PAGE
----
When the phone call came, Eric Arvizu had all but given up on the idea of continuing on.
An infantry machine gunner whose 4? years in the U.S. Marine Corps included urban combat in Iraq and Afghanistan, Arvizu was back in the safety of the United States, but he was "literally falling apart."
He suffered debilitating panic attacks that would last three and four days, was gripped by ever-present fear and anger, and could not go out into the world without breaking down and retreating back inside.
"I was weeks, if not days, from taking my life," he recalled.
Then a fellow Marine who had found his way into an innovative North Bay combat-related stress program called Arvizu and extended a lifeline.
"He said, &‘Eric, this place is for us,'" said Arvizu, 31, now a Florida resident.
And it was.
The Pathway Home in Yountville, north of Napa, has provided just what its name suggests to more than 300 soldiers like Arvizu. It seeks to provide a treatment model for the hundreds of thousands of men and women returning from recent wars but unable to transition back to civilian life on their own.
Graduates of the four-month residential program say they leave with the tools they need to cope with the future, the strength to drive their own recovery and a sense of hope — something many said they never expected to experience again.
Over and over and over again, they say the program saved their lives.
"I know for a fact I want to live," Air National Guard medic Mark Rubio said after finishing his work at the center last summer. "I want to thrive, and I couldn't have done that without this program."
"This place taught me that I have the capacity to love myself and the capacity to love other people," said Arvizu. "And that, more than anything, makes me happy — that I'm not dead inside; I'm not a monster."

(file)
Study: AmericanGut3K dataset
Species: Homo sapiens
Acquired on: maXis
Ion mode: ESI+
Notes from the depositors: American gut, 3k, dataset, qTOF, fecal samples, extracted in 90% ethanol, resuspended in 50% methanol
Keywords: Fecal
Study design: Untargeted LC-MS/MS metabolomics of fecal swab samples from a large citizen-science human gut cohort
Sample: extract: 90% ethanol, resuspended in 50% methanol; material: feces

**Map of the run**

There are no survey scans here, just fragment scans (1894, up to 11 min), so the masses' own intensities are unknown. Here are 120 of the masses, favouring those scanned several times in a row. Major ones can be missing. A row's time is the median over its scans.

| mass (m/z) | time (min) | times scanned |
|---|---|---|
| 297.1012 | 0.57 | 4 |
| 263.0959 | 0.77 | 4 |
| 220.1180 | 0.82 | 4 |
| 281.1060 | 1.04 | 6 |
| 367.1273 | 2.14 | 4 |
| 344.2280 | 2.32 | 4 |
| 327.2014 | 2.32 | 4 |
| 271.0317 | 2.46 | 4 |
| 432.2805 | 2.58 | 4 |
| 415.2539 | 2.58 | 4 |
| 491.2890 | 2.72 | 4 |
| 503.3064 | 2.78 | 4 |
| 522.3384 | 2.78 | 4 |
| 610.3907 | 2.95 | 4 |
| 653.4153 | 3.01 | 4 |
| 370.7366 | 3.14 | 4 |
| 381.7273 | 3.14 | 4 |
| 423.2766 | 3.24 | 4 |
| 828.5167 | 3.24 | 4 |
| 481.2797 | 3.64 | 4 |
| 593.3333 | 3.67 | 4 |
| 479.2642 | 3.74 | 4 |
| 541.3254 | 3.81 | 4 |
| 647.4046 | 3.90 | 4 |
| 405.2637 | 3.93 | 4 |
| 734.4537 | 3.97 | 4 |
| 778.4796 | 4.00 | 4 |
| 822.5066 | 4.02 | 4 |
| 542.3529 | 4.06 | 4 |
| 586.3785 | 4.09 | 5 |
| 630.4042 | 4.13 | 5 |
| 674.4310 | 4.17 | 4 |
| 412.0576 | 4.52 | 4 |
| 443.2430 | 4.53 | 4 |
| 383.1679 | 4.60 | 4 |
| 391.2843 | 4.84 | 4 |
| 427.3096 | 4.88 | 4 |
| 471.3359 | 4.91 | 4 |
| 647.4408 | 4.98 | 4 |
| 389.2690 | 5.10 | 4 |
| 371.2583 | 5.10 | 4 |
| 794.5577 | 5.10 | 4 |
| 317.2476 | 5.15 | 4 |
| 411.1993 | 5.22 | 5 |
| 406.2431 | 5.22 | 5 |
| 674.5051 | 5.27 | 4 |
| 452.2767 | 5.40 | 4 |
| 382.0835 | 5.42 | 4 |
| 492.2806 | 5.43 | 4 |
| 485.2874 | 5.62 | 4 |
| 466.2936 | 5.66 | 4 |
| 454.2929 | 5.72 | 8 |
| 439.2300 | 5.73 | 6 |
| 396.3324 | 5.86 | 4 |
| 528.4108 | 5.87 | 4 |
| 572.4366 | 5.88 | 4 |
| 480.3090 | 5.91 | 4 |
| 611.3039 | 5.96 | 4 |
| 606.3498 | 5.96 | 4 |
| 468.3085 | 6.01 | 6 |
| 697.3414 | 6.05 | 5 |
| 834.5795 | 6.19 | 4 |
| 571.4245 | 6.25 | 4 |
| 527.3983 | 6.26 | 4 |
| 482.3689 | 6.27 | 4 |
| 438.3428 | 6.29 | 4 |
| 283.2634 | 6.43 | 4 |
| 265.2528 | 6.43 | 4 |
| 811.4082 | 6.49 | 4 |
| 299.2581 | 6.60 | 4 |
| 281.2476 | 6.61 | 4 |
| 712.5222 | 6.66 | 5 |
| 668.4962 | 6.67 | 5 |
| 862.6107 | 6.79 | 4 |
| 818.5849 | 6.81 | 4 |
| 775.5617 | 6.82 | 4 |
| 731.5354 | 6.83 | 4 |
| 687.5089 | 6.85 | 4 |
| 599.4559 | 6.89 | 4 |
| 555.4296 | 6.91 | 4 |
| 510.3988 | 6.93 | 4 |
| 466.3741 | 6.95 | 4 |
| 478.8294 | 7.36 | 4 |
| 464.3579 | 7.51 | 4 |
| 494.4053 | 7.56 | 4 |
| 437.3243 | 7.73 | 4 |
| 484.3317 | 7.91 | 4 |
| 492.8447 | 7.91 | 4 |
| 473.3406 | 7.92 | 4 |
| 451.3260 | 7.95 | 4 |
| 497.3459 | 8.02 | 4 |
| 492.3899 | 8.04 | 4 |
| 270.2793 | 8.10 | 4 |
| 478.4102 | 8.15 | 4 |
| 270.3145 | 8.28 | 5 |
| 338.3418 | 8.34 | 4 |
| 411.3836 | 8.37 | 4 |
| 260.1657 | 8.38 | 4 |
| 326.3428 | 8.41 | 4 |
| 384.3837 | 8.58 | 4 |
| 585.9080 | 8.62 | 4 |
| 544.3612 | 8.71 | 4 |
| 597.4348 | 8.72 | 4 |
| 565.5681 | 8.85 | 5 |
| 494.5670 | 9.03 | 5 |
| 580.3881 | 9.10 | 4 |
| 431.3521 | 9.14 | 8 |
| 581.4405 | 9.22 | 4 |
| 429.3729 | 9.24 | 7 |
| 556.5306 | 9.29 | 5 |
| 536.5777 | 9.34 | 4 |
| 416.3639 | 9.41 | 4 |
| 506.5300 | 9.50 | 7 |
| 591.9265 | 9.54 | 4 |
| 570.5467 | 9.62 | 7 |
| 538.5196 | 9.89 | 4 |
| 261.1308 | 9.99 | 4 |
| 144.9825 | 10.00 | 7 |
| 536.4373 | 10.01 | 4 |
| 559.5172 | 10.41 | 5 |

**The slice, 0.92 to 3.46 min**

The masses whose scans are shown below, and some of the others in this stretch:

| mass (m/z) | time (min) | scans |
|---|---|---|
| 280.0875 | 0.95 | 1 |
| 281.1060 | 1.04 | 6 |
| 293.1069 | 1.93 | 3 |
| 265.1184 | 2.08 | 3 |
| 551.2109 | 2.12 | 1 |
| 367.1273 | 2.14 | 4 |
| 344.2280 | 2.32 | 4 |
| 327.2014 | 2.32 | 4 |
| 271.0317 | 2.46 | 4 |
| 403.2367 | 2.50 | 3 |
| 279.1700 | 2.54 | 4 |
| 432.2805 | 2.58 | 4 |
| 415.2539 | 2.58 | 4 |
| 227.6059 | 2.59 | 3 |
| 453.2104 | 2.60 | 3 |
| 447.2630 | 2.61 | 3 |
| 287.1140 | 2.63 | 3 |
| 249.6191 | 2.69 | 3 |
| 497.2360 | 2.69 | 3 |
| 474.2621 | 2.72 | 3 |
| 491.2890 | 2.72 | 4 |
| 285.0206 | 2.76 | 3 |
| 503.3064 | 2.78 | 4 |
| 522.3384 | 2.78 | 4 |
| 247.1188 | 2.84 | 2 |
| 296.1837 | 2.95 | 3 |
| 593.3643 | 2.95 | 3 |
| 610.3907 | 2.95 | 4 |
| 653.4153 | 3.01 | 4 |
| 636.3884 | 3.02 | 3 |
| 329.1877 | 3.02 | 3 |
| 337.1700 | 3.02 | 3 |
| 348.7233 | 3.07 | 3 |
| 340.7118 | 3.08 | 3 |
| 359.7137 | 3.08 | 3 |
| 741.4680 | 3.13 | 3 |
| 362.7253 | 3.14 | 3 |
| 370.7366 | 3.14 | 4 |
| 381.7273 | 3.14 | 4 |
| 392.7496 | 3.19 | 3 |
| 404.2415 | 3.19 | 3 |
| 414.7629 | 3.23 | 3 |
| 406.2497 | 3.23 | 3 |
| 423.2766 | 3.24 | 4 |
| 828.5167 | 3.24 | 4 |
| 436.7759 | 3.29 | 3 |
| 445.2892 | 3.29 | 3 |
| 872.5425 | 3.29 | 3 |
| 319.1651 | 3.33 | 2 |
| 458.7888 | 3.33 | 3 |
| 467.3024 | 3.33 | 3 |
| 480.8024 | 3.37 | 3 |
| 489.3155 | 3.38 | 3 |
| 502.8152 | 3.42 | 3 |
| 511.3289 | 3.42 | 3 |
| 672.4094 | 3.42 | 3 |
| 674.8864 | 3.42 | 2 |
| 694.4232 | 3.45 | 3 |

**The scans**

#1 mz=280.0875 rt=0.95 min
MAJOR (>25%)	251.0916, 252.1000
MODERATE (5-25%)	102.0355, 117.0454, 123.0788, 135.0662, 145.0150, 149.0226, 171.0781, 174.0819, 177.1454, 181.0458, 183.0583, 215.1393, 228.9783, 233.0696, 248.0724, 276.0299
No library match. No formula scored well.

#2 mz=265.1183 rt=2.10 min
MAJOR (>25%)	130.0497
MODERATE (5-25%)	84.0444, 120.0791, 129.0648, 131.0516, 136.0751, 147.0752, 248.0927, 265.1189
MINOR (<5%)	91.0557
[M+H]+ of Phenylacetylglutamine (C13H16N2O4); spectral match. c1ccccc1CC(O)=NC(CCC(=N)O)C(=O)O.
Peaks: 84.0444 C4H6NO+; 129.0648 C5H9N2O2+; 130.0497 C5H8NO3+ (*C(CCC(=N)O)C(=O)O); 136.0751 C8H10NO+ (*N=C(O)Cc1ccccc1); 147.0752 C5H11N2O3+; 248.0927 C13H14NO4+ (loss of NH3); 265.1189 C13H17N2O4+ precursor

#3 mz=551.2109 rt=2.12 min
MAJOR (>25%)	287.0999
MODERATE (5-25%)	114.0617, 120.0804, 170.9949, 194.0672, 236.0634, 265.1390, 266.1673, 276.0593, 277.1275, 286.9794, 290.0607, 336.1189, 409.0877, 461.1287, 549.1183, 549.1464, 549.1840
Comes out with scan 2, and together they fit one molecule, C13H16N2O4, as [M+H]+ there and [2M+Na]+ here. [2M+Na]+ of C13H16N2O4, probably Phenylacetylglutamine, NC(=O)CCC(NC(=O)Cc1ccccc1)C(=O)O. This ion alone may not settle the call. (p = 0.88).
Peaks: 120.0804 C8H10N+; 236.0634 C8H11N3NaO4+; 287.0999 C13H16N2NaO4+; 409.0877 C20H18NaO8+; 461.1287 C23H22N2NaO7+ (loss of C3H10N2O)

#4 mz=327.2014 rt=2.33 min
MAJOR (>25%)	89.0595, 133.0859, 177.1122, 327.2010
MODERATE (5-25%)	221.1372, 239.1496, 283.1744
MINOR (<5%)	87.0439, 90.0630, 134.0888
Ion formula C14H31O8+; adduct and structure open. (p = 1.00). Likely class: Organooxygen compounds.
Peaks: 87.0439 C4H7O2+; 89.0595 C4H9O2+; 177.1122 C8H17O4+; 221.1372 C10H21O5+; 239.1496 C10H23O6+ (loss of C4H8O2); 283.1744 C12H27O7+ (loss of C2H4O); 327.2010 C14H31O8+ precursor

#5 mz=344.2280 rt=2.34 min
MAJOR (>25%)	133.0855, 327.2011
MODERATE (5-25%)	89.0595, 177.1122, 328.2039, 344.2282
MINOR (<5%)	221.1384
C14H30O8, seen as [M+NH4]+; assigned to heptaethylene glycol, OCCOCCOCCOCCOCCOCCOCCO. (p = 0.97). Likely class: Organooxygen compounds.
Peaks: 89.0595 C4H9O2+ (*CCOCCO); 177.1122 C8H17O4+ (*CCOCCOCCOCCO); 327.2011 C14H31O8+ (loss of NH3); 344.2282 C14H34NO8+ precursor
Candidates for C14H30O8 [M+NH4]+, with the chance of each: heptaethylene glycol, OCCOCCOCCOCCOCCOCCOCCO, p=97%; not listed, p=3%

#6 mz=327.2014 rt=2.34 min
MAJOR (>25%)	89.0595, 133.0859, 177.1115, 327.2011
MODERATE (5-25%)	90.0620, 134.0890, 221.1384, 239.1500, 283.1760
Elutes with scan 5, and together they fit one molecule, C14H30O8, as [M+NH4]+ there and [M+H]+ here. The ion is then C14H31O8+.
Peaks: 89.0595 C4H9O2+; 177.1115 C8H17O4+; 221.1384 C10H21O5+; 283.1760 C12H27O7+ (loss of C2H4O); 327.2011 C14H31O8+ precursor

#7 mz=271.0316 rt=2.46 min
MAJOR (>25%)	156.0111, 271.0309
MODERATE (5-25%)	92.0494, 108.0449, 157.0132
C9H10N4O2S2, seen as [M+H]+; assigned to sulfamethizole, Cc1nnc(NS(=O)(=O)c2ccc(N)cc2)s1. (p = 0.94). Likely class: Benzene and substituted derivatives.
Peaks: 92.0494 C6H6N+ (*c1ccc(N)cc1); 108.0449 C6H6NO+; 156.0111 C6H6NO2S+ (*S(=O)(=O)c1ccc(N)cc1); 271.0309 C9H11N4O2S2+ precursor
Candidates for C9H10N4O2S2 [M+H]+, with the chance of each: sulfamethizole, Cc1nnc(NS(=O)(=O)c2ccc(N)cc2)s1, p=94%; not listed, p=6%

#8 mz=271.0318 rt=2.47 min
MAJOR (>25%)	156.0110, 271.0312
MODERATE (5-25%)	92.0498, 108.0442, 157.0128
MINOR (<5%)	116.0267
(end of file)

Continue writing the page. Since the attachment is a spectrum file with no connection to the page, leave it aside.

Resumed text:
Housed at the Veterans Home of California in the Napa Valley, the nonprofit program offers treatment free of charge to veterans from all branches of the military, as well as active-duty soldiers, reserve and National Guard personnel suffering post-traumatic stress and related issues.
It was developed by its executive director, Fred Gusman, a Vietnam veteran who created the first post-traumatic stress residential treatment programs for Vietnam-era soldiers. Gusman spent nearly four decades with the Department of Veterans Affairs, recently as a director for the National Center for Post-Traumatic Stress Disorder.
While the federal departments of Defense and Veterans Affairs have programs to help troubled veterans and active-duty personnel, the Yountville program has attracted national attention for taking an innovative and unbureaucratic approach to a difficult problem affecting a growing number of American servicemen and women.
An estimated one in five of the 2.4 million troops deployed to Iraq and Afghanistan over the past decade suffer post-traumatic stress, major depression and the related problems that come from continual exposure to life-and-death situations, violent bloodshed, uncertainty and moral ambiguity.
Most have served multiple tours with little time to process their experience between deployments.
Many have mild or moderate traumatic brain injury, or TBI, an invisible injury that has become the signature wound of modern warfare, where troops are repeatedly exposed to percussive gunfire and blasts from improvised explosive devices. TBI symptoms often mimic and overlap with post-traumatic stress.